It's 14 months since the most spectacular extra-terrestrial event of this present century appeared in the sky over Челябинск in Central Russia. It was a 10,000 ton meteorite that entered the atmosphere at 60,000 km/h getting hotter as it shoved the increasingly dense air out of its way. Shortly after 0900hrs local time it exploded with a force estimated at 500 kilotons of TNT, blowing out windows, damaging roofs and injuring more than 1000 people, some seriously. The flash was brighter than the sun and visible from more than 100 km away. Thanks to the Russian love-affair with dash-cams on their cars, the event was captured on film from several angles. There has been a brisk trade in fragments of The True Rock which were relatively easily located because their final trajectory was visible as holes in a landscape covered in snow. The going rate for teeny bits seems to be about $30/g. Several large chunks whanged through the ice on Lake Chebarkul 70km West of Chelyabinsk and somebody must have triangulated the holes from the shore because last summer there was an ongoing raree show as divers went under to retrieve the pieces. The largest was fished out in October and promptly broke into three pieces when it crushed the wholly inadequate scale - the bits totalled 570kg. I doubt if the finders will get a pro rata $17million for it but it must be worth more than our humble farm.
The audit trail is so clear that nobody doubts that Chelyabinsk LL5 came from out there. It was different 200 years ago when science was still laboring under the the intellectual burden that the celestial spheres were making music for the gods and had no physical connexion with earthbound material. In 1794, Ernst Chladni, one of the great scientific polymaths of that revolutionary era published a weighty book called "Über den Ursprung der von Pallas gefundenen und anderer ihr ähnlicher Eisenmassen und über einige damit in Verbindung stehende Naturerscheinungen". Which Blobotrans renders: On the origin of the Pallas object and similar Iron-rich masses and some related phenomena. Chladni's conclusion was that the Pallas rock must be from outer space. The following year Howard and de Bournon analysed another meteorite and concluded, from a careful chemical analysis, that it was most likely not from this earth. But these men were merely crying in the wind because everybody knew that meteorites were ejected from volcanoes. In the same way that everybody knew that the hen cuckoo disposed of the eggs before laying her own in another bird's nest.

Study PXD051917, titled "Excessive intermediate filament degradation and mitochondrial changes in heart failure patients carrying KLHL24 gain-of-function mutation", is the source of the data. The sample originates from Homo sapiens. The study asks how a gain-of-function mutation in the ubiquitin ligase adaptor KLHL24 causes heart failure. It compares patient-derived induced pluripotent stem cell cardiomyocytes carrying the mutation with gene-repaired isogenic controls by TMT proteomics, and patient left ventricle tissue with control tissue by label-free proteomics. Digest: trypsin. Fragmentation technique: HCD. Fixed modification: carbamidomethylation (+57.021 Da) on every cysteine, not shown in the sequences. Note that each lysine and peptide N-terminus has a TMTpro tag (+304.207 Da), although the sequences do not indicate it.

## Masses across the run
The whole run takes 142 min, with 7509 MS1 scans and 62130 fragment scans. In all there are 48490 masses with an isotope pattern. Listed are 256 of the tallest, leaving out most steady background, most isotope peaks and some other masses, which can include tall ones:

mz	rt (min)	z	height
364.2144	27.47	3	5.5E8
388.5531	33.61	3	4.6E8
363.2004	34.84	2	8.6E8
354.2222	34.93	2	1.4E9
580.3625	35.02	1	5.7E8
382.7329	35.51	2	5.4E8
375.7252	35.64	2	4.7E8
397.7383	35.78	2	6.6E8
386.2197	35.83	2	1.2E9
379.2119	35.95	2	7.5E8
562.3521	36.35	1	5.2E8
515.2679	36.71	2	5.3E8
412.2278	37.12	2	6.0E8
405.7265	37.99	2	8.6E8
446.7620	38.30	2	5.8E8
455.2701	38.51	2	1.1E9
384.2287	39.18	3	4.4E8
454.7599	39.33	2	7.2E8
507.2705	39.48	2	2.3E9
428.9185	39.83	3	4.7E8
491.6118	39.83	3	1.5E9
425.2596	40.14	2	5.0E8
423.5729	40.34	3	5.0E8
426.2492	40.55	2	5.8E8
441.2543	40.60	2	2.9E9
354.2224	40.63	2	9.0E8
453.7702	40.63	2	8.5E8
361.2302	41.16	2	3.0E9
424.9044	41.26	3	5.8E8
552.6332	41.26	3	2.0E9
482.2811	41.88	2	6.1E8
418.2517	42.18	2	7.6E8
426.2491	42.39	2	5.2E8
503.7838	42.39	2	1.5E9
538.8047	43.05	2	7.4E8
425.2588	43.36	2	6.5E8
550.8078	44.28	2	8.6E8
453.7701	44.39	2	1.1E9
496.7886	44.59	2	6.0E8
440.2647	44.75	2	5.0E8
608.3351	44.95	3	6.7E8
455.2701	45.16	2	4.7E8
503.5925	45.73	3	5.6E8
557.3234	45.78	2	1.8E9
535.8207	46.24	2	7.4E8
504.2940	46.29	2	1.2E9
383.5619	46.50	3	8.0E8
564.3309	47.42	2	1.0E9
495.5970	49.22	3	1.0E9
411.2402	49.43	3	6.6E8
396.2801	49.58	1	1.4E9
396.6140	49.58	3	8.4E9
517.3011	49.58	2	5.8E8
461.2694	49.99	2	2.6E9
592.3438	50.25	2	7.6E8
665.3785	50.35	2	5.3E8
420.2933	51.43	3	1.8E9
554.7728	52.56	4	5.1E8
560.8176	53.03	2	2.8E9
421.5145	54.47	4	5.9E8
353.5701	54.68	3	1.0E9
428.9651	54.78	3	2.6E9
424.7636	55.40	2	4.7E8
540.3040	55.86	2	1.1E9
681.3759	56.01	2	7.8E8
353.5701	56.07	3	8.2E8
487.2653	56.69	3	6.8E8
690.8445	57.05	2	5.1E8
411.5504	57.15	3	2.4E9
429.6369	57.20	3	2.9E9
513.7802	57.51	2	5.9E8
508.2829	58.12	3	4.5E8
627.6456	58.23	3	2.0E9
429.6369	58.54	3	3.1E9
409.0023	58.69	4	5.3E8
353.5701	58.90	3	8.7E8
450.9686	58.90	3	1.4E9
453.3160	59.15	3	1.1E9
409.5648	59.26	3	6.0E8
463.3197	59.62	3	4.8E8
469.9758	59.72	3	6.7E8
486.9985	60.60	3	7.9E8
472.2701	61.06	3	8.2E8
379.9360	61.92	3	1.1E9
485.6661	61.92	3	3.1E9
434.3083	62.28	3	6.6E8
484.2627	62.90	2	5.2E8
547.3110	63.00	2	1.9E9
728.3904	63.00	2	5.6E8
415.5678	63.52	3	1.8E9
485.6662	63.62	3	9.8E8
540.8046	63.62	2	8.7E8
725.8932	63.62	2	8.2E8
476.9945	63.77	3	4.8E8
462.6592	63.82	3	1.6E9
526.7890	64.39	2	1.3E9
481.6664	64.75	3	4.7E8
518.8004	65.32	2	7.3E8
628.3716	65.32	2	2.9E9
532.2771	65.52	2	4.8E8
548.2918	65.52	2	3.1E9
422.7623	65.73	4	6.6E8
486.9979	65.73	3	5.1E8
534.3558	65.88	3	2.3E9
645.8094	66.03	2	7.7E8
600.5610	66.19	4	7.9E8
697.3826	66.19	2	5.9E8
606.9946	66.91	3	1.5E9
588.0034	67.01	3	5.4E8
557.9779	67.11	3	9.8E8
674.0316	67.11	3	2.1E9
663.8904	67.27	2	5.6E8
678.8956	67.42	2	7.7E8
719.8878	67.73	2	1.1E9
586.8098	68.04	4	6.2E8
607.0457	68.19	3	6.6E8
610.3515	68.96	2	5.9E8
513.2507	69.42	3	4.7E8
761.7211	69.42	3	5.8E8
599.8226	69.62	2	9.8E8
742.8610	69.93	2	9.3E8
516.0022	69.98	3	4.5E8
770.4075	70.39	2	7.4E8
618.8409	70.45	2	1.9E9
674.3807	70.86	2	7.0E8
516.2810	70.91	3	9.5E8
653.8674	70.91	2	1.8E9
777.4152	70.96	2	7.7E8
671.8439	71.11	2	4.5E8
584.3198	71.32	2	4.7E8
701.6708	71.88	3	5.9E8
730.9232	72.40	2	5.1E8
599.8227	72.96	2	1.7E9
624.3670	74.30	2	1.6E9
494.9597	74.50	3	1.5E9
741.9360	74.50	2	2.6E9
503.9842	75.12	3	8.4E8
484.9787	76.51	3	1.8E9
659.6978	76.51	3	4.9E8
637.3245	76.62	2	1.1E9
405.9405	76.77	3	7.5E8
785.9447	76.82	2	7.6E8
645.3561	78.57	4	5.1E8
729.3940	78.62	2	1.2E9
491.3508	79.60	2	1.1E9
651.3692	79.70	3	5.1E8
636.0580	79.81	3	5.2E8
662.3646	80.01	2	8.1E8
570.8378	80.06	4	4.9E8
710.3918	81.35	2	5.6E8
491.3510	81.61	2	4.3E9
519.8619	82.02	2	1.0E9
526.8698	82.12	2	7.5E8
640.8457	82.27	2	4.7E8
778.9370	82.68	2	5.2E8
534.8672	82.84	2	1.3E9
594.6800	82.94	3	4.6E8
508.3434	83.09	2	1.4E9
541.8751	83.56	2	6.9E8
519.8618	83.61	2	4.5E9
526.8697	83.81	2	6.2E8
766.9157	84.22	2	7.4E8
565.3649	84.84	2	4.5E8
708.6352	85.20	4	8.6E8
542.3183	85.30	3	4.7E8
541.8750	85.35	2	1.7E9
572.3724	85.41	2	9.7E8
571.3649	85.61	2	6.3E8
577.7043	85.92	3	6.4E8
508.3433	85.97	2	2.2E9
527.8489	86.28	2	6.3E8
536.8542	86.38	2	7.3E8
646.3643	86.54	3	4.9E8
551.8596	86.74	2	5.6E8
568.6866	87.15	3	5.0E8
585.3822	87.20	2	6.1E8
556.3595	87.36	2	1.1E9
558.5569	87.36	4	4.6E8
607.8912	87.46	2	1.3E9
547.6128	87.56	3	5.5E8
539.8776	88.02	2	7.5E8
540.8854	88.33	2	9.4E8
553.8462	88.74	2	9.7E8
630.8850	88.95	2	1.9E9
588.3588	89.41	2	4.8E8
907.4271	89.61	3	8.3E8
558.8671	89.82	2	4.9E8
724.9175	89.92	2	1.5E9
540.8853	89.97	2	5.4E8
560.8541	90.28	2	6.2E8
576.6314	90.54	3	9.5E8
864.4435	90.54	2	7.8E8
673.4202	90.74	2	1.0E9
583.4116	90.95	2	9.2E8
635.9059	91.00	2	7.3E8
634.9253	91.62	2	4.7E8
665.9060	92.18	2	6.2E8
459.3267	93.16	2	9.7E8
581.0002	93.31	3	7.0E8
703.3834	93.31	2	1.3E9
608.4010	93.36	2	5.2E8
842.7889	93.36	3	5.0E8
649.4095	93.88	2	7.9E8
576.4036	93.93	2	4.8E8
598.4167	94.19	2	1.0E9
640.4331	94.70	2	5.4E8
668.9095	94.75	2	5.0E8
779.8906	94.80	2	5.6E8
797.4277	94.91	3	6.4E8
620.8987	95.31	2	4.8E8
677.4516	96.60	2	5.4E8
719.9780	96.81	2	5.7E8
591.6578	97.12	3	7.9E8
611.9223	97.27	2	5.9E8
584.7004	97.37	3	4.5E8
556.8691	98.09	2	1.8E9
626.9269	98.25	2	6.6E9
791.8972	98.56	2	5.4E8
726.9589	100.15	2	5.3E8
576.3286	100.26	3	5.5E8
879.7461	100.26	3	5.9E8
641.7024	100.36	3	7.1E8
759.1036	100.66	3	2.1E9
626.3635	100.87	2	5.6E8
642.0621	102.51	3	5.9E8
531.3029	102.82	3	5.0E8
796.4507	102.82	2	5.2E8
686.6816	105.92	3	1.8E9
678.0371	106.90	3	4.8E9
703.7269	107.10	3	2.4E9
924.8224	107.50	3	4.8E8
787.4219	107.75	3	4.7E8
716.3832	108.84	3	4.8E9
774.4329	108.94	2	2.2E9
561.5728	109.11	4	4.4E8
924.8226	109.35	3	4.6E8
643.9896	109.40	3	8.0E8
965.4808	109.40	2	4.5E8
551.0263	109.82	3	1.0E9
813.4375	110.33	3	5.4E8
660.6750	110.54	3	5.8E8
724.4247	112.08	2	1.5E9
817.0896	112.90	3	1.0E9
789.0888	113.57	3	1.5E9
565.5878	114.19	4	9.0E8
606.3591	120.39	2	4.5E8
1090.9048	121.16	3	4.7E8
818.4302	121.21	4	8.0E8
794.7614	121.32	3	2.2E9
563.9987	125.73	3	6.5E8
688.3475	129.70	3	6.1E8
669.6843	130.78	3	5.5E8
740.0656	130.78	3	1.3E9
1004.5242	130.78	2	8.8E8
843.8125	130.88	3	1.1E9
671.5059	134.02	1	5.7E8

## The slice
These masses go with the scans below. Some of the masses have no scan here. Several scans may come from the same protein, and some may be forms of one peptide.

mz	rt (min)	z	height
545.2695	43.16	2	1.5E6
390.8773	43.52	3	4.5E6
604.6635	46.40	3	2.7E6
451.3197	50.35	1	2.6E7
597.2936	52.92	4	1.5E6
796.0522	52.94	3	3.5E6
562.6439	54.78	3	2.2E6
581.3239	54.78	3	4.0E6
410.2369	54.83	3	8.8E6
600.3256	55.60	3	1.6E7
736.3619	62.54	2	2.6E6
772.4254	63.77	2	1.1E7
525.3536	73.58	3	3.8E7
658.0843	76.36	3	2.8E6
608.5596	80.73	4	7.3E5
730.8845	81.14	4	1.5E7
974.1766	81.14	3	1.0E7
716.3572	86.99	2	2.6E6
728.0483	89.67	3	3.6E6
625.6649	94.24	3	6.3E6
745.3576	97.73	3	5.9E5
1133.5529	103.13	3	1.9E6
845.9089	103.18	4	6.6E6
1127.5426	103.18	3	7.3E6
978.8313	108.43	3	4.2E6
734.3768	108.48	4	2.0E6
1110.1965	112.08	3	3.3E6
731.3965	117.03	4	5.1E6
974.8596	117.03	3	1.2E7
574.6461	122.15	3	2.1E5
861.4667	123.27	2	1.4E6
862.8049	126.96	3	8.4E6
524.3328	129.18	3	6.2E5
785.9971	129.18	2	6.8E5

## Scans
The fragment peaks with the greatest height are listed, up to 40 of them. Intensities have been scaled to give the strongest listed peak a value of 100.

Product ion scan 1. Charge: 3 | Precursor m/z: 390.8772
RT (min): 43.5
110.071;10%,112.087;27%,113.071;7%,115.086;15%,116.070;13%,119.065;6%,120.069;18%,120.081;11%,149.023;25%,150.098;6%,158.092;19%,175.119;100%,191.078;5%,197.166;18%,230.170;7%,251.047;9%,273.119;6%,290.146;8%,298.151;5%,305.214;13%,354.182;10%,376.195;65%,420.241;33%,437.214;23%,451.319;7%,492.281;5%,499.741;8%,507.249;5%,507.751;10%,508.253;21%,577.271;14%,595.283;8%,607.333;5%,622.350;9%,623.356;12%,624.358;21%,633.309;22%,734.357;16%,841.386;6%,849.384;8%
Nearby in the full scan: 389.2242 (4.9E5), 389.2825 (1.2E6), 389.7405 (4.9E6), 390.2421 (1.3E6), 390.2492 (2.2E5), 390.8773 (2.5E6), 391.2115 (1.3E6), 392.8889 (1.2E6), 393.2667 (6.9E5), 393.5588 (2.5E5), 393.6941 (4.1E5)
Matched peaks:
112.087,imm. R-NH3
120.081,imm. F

In April 1803 another meteorite shattered over the town of L'Aigle in Normandy. Another scientific polymath Jean-Baptiste Biot was dispatched by the French Academy of Science to investigate. He was just 29 having been born on 21st April 1774 and had another 50 years of diverse scientific research ahead of him. His appearance very shortly after the event, his analysis of the stones, his interviews of the eye-witnesses, his comparison of the data with the literature on other meteoric fragments and a clearly written report all conspired to vindicate Chladni's radical idea. If you're French you're likely to know Biot as the Father of Meteorology. If you're Polish, German, Slovak or Magyar you're more likely to give that title to Chladni - all of those nations lay some claim to him as one of their sons. It's similar to the tug-of-fame that Gregor Mendel has experienced since he lived and died in roughly the same area of central Europe. Let's stuff all that nationalism and call Chladni a Citizen of Science.
But as it's Biot's bday, let's agree to cheer him to the heavens.